J Pediatr Intensive Care 2022; 11(02): 147-152
DOI: 10.1055/s-0040-1721730
Original Article

Disparities Associated with Sepsis Mortality in Critically Ill Children

Anireddy R. Reddy
1   Department of Pediatrics, Children’s National Medical Center, Washington, District of Columbia, United States
Gia M. Badolato
2   Department of Pediatric Emergency Medicine, Children’s National Medical Center, Washington, District of Columbia, United States
James M. Chamberlain
2   Department of Pediatric Emergency Medicine, Children’s National Medical Center, Washington, District of Columbia, United States
Monika K. Goyal
2   Department of Pediatric Emergency Medicine, Children’s National Medical Center, Washington, District of Columbia, United States
› Author Affiliations
Funding None.


Disparities in health care related to socioeconomic status and race/ethnicity are well documented in adult and neonatal sepsis, but they are less characterized in the critically ill pediatric population. This study investigated whether socioeconomic status and/or race/ethnicity is associated with mortality among children treated for sepsis in the pediatric intensive care unit (PICU). A retrospective cohort study was conducted using information from 48 children's hospitals included in the Pediatric Health Information System database. We included visits by children ≤ 21 years with All Patients Refined Diagnosis-Related Groups (APR-DRG) diagnosis codes of septicemia and disseminated infections that resulted in PICU admission from 2010 to 2016. Multivariable logistic regression was used to measure the effect of race/ethnicity and socioeconomic status (insurance status and median household income for zip code) on mortality after adjustment for age, gender, illness severity, and presence of complex chronic condition. Among the 14,276 patients with sepsis, the mortality rate was 6.8%. In multivariable analysis, socioeconomic status, but not race/ethnicity, was associated with mortality. In comparison to privately insured children, nonprivately insured children had increased odds of mortality (public: adjusted odds ratio [aOR]: 1.2 [1.0, 1.5]; uninsured: aOR: 2.1 [1.2, 3.7]). Similarly, children living in zip codes with the lowest quartile of annual household income had higher odds of mortality than those in the highest quartile (aOR: 1.5 [1.0, 2.2]). These data suggest the presence of socioeconomic, but not racial/ethnic, disparities in mortality among children treated for sepsis. Further research is warranted to understand why such differences exist and how they may be addressed.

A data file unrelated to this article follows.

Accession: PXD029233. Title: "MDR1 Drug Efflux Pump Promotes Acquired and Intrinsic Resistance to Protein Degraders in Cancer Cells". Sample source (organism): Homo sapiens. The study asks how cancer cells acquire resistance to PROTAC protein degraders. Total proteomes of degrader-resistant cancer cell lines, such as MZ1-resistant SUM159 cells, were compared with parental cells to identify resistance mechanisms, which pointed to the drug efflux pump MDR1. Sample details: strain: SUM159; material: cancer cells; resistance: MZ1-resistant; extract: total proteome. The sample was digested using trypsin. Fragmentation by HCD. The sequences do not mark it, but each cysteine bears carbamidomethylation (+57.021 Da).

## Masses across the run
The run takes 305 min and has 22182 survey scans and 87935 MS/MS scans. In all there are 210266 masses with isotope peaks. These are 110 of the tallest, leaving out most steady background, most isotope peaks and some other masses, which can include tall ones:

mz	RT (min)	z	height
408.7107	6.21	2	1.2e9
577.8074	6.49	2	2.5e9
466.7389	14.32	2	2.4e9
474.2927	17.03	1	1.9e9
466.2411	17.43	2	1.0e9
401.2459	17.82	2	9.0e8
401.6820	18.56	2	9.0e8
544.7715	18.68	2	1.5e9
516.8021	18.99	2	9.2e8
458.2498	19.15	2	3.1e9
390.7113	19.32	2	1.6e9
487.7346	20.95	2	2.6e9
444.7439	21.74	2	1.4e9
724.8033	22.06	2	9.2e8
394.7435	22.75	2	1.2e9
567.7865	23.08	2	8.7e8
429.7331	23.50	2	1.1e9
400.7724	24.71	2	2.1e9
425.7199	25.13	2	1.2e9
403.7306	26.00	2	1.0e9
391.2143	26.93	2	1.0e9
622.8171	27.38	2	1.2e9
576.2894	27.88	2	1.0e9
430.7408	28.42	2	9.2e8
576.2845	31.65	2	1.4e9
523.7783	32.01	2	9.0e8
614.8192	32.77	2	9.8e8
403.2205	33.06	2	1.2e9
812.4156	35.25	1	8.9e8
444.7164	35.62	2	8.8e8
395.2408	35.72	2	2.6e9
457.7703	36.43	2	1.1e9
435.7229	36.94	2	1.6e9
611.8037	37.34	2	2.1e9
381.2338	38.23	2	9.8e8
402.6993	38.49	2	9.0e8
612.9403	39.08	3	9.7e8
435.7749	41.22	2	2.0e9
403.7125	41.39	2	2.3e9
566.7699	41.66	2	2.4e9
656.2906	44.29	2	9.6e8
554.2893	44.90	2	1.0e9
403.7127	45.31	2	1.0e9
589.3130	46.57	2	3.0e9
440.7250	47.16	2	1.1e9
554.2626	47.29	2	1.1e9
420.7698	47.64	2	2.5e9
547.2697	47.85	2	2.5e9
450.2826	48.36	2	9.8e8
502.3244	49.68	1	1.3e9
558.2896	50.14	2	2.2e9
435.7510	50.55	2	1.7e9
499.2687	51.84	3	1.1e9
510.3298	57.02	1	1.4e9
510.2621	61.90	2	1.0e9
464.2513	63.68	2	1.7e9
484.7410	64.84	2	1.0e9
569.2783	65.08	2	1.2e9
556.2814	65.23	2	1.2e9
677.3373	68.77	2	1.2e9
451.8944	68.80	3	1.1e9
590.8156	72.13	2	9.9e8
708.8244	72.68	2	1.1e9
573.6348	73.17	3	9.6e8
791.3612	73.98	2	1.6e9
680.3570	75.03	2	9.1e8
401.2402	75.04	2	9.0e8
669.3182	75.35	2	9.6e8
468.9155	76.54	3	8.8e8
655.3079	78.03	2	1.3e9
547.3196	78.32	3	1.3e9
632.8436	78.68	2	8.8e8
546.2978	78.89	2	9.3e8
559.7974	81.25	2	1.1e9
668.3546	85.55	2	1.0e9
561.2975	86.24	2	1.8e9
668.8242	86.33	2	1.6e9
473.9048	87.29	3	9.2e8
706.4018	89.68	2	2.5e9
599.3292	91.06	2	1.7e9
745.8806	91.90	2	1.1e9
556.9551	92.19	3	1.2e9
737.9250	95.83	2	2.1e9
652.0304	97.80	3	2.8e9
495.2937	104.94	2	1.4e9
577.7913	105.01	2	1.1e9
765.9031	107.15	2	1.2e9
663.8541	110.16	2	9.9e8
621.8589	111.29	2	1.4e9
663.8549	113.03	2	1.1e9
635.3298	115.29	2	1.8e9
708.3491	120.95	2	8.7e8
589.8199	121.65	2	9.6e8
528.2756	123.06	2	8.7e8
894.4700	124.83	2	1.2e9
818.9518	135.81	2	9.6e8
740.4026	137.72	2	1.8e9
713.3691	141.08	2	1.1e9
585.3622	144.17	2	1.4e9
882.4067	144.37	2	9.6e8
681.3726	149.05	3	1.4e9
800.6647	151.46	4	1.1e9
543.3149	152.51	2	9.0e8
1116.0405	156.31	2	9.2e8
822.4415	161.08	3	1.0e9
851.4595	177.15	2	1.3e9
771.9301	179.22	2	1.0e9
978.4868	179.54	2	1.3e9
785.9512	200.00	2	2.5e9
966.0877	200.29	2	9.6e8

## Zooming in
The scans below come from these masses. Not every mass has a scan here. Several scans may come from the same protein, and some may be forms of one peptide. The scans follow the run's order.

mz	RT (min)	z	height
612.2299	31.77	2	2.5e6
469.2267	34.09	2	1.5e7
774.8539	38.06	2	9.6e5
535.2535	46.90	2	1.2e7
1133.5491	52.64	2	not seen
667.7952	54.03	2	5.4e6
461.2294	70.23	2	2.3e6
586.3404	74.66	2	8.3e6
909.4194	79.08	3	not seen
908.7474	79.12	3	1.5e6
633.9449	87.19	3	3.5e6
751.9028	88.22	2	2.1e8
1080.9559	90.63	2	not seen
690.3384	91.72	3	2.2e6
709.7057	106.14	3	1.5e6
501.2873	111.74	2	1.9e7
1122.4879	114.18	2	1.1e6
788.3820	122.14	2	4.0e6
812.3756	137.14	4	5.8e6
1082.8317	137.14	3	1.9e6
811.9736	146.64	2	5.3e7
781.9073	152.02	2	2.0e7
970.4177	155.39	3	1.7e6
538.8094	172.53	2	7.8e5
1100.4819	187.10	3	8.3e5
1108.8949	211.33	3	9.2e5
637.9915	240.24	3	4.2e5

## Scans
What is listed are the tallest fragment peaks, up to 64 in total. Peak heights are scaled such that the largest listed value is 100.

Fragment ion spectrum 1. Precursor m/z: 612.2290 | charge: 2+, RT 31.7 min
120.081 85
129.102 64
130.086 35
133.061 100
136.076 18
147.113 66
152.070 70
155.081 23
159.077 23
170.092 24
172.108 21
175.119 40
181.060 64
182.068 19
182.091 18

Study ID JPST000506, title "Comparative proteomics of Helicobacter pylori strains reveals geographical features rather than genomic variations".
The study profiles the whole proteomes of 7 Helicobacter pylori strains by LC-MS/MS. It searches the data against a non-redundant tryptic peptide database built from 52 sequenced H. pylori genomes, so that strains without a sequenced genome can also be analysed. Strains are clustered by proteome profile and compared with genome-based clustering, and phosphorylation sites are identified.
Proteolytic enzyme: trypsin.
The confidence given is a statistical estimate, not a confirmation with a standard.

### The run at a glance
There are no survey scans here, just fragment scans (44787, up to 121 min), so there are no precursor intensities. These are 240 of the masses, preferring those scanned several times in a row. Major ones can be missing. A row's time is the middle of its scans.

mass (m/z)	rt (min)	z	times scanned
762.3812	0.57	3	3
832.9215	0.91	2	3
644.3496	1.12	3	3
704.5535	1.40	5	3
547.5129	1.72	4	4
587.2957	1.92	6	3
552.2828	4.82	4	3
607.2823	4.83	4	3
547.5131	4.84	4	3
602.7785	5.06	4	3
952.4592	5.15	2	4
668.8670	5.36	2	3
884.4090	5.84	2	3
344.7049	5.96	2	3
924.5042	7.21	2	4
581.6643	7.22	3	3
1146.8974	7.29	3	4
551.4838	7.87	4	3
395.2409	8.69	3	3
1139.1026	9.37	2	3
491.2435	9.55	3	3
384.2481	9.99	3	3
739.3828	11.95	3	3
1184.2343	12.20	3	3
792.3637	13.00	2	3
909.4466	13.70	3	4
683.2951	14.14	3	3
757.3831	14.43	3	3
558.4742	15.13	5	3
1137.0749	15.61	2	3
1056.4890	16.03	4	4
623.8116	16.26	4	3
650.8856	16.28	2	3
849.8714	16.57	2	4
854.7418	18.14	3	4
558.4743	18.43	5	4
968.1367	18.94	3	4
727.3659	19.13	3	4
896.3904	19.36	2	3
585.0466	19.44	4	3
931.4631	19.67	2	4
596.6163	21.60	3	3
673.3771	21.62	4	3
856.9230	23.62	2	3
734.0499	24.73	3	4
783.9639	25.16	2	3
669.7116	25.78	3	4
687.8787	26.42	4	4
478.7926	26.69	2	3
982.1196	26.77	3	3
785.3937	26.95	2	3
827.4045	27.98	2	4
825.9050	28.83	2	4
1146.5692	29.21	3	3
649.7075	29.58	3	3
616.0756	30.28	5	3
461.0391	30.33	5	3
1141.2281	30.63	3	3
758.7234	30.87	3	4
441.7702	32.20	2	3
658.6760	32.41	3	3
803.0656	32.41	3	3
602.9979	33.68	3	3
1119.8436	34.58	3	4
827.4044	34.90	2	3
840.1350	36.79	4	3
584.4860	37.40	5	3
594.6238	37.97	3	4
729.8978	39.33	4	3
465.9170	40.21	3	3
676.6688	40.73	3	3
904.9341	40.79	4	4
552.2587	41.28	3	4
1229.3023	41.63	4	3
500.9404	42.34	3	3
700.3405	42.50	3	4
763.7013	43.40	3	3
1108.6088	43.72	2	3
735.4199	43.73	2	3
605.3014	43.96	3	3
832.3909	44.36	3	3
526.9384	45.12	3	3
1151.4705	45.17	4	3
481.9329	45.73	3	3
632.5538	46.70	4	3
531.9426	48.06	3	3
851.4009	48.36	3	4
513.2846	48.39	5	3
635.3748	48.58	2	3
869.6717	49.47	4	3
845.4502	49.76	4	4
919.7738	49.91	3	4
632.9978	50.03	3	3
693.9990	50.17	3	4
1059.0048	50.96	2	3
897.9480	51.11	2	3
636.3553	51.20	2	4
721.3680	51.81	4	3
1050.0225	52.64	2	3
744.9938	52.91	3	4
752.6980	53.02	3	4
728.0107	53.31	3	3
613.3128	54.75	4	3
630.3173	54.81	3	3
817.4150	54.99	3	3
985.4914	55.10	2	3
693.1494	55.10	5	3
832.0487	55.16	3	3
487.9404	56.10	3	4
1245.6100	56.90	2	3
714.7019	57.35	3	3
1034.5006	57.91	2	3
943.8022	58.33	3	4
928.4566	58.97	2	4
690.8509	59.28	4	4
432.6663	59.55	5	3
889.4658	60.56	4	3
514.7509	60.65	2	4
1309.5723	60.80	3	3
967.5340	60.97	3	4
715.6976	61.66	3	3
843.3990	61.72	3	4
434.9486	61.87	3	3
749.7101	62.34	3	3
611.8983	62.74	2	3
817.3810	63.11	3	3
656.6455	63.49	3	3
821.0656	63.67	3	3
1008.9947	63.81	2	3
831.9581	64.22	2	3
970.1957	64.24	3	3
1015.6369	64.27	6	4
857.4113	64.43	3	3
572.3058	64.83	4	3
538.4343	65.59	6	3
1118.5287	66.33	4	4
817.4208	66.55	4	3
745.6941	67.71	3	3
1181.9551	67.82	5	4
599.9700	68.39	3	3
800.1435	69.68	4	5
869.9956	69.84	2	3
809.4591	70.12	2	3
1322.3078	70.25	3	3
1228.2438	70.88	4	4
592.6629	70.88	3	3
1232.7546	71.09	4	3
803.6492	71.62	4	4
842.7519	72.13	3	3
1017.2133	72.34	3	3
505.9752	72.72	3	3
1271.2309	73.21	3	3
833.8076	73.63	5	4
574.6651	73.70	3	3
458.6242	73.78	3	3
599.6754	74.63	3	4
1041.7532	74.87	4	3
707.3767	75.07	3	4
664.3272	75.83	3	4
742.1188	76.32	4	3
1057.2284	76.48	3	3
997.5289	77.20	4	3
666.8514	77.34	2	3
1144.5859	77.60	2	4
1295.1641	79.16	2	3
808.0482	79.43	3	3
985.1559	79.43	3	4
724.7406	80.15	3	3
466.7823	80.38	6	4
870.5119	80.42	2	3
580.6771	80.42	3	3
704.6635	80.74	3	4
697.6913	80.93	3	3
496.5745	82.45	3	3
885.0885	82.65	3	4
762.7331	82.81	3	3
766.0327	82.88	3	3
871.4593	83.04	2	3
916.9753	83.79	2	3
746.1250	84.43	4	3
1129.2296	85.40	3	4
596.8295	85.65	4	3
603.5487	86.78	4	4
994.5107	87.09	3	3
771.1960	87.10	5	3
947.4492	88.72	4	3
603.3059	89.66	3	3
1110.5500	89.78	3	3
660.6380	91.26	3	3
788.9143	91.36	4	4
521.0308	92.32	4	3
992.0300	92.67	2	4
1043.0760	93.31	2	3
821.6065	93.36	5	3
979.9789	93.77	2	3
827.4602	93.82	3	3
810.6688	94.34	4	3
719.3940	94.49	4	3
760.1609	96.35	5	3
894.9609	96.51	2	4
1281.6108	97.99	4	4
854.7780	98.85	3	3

The study was completed while the author was affiliated with Children's National; however, the current corresponding address is Children's Hospital of Philadelphia.

Publication History

Received: 06 September 2020

Accepted: 04 November 2020

Article published online:
26 December 2020

© 2020. Thieme. All rights reserved.

Georg Thieme Verlag KG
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